by registering you agree to our
No one ever said technical analysis was easy.
But over time, with practice, the easier it becomes.
For months, we’ve introduced you to several technical tools. However, the one we get the most questions about are Fibonacci retracements. To many, this took is considered complex and outdated. But to be very honest, it’s not complex at all once you practice with it.
When Munehia Homma first created candlestick charts in they 1700s, he had no idea it’d change the way we look at stocks 300 years later.
To him, candlestick charting was meant for the rice trade.
He’d record the opening day’s price of rice, the low and the close. And over time, he’d begin to see price patterns in his recordings, mapping out repetitive signals in the price bars. He’d soon give them names, like spinning tops, dojis, and hanging man – candlestick names we still use to this day. The discovery of such patterns helped him successfully predict future direction of rice prices, giving him a significant advantage over other traders.
Understand how the market moves, and you increase your odds of success.
In theory, markets are pushed higher and lower by fear and greed -- two of the strongest psychological drivers of all assets.
For example, many times you’ll hear technical analysts refer to the ongoing tug of war between bulls and bears, or the struggle between buyers, which represent demand, and sellers, which represent supply. When looking at fear and greed on a chart, we begin to look at the technical parameters of support and resistance, or a price floor or ceiling.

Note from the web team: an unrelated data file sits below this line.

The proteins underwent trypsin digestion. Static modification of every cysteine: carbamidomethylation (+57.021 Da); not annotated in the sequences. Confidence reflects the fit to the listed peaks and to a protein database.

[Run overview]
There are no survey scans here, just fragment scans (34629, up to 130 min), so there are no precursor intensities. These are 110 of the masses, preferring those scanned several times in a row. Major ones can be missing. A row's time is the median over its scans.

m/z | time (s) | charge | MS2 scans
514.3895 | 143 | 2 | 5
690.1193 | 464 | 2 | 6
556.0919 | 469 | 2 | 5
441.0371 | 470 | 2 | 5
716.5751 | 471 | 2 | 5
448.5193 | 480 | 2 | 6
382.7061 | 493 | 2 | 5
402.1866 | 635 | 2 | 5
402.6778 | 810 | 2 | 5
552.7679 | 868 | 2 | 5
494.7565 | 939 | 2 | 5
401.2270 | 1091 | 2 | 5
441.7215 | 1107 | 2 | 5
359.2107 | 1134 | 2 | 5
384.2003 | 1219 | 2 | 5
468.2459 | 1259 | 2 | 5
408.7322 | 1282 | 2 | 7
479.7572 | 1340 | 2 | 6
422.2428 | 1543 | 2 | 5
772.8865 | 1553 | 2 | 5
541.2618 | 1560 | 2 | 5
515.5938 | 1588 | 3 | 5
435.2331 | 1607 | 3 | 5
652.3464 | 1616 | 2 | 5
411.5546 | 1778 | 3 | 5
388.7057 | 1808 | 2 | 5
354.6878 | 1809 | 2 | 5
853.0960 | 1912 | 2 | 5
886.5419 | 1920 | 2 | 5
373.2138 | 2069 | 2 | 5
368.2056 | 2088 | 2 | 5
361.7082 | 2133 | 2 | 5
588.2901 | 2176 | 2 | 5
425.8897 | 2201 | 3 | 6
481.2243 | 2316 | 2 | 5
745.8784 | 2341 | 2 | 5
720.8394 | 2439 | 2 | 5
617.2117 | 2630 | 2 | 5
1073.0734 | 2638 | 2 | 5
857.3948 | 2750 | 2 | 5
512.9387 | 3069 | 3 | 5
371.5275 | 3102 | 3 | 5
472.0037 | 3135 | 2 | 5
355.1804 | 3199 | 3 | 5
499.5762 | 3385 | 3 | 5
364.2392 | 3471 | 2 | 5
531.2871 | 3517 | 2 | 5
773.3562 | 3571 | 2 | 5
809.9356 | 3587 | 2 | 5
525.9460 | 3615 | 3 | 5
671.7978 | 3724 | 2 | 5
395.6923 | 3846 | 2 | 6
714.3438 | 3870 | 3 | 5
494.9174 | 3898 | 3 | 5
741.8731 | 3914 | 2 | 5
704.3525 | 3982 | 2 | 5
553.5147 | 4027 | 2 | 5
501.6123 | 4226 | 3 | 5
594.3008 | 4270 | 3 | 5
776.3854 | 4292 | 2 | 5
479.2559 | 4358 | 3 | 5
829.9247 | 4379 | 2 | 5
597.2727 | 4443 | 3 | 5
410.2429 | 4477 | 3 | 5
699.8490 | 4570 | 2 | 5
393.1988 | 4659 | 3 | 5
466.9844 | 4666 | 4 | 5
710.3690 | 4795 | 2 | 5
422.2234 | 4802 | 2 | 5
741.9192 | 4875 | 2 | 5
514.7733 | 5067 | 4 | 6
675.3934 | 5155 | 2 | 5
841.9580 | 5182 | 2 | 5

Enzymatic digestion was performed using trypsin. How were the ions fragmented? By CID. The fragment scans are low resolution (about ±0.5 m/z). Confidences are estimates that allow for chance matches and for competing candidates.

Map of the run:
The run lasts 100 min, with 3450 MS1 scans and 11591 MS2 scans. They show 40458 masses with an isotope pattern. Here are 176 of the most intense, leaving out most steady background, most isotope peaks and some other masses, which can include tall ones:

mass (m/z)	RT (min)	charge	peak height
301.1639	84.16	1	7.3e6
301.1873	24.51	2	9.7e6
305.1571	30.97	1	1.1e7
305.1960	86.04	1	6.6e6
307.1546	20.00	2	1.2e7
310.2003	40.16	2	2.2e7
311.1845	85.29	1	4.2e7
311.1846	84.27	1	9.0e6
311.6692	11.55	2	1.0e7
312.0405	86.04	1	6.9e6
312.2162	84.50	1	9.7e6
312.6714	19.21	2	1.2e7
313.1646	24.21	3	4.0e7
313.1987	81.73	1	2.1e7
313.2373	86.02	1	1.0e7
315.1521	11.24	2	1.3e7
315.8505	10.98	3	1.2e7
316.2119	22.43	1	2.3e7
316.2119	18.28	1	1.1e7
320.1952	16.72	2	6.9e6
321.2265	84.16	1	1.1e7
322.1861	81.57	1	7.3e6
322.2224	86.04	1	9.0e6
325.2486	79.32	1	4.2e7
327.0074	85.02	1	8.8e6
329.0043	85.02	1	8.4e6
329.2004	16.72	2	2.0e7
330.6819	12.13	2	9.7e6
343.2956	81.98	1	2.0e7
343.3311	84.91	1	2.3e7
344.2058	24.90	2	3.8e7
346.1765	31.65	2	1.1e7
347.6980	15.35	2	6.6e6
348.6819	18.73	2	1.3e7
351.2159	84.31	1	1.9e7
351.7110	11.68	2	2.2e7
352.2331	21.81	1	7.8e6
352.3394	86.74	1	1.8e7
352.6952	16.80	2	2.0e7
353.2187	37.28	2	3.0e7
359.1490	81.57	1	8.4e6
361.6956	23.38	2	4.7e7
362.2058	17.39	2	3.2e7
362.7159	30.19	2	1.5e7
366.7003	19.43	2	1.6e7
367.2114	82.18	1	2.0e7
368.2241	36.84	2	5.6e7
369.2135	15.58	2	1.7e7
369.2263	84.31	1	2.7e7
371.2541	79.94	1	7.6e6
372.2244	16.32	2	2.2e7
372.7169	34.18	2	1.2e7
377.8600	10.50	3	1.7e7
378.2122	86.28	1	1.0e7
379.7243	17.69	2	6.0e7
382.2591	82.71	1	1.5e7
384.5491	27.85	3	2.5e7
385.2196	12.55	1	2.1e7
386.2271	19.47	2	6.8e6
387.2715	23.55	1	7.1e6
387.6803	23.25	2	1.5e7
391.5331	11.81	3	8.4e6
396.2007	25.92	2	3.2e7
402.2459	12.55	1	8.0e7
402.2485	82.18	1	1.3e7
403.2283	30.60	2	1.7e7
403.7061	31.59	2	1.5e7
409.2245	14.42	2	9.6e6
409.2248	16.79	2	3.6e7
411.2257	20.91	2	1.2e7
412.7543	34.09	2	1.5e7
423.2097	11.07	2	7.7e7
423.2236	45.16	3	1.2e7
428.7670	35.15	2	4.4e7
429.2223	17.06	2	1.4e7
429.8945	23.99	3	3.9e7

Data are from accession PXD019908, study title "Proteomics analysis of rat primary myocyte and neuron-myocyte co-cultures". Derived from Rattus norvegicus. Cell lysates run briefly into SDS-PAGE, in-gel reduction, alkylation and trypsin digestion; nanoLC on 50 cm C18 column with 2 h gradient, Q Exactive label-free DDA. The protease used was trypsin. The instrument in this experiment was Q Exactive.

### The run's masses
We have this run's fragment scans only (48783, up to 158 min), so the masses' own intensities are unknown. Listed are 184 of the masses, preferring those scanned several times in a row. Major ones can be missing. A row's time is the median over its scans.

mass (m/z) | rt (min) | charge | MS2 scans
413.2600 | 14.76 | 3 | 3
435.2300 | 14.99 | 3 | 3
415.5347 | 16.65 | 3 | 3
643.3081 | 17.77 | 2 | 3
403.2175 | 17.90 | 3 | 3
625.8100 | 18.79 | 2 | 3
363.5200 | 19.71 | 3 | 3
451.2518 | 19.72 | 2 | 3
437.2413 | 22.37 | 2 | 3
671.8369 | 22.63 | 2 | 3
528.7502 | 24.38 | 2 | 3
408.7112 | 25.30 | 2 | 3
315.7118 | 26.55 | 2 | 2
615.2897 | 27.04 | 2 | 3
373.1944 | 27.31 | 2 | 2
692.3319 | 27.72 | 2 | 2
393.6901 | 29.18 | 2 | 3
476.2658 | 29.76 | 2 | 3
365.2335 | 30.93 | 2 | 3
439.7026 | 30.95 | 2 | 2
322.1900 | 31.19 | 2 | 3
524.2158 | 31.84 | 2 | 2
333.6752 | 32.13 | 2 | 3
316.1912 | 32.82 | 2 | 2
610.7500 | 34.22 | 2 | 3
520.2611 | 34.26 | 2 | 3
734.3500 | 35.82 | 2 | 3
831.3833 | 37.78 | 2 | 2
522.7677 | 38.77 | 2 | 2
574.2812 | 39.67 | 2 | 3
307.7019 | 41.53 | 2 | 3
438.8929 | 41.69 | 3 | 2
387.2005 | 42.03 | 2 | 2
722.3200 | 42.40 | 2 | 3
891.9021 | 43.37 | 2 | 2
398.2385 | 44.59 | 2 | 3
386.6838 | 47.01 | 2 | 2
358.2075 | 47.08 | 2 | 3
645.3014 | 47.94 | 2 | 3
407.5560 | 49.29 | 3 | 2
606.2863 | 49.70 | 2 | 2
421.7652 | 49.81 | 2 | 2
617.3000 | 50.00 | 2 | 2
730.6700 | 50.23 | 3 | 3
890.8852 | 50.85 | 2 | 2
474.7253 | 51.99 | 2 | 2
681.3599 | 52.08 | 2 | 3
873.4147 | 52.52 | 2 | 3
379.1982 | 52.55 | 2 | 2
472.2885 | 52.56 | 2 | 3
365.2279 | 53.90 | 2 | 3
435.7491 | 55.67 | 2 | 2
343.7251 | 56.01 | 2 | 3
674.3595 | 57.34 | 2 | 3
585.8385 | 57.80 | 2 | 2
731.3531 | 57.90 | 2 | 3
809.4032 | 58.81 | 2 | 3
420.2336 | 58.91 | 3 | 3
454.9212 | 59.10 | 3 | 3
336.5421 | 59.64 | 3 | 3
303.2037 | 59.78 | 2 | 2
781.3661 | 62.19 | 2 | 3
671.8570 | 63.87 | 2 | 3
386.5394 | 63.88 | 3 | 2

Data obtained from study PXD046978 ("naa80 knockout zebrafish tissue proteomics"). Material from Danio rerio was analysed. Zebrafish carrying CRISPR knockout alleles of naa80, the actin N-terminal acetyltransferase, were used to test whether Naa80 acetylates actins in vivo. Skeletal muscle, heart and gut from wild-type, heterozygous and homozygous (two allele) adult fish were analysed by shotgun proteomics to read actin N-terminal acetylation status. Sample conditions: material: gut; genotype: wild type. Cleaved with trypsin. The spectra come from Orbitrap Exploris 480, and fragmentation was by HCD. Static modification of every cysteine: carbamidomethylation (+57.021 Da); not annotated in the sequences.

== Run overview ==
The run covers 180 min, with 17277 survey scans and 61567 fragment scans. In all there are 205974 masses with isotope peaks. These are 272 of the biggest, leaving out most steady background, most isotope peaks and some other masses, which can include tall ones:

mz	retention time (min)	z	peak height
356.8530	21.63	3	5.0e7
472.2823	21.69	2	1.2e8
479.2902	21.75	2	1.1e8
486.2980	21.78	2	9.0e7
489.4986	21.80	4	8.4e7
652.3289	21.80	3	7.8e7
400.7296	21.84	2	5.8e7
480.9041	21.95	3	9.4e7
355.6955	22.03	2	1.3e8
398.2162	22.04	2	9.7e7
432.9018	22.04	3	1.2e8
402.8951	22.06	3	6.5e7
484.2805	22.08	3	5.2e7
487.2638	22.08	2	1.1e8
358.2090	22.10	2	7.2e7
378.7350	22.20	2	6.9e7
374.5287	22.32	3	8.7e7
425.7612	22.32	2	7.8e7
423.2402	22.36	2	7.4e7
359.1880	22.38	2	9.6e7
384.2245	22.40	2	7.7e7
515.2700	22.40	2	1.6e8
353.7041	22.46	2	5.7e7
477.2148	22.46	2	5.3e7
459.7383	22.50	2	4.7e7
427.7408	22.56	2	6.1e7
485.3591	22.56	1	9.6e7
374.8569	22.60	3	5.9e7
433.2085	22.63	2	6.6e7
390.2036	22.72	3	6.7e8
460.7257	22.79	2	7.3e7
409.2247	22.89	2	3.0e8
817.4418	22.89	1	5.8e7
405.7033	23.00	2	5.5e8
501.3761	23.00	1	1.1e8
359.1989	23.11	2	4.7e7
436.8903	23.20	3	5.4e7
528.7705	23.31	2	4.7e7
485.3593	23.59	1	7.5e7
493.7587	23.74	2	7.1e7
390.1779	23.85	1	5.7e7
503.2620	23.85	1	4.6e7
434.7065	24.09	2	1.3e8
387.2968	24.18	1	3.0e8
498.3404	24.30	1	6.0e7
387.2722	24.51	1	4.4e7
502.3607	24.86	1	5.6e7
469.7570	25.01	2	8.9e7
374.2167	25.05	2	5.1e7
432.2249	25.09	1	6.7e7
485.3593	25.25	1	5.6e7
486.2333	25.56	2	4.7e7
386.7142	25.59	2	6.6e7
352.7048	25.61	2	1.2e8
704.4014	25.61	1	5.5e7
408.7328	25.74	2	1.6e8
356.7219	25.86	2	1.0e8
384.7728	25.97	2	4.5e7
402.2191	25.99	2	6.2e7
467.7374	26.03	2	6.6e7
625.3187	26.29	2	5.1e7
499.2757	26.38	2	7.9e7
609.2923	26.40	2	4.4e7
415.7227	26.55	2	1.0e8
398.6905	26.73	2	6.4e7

Traders are often told to buy excessive fear or greed.
Unfortunately, many aren’t aware of when to actually pull the trigger, or realize when fear or greed have gotten way out of control.
But there’s a simple way to know exactly when to buy and when to sell.
The best time to buy fear is when there’s too much of it.
But who in their right mind can tell when there’s just too much?
Honestly, any one can.
You just have to know what you’re looking for with over-extensions on the Volatility Index (VIX) along with its upper Bollinger Band (2,20) and Williams’ %R.
Volatility has been severe in 2018.
After watching the Dow Jones Industrials explode from 24,809 to a high of 26,616, the bottom appeared to fall out starting February 2, 2018, as the Dow fell 665 points.
The Dow would fall another 1,175 points on February 5, and another 1,032 points on February 8, 2018. On March 1, 2018, the Dow would fall another 420 points.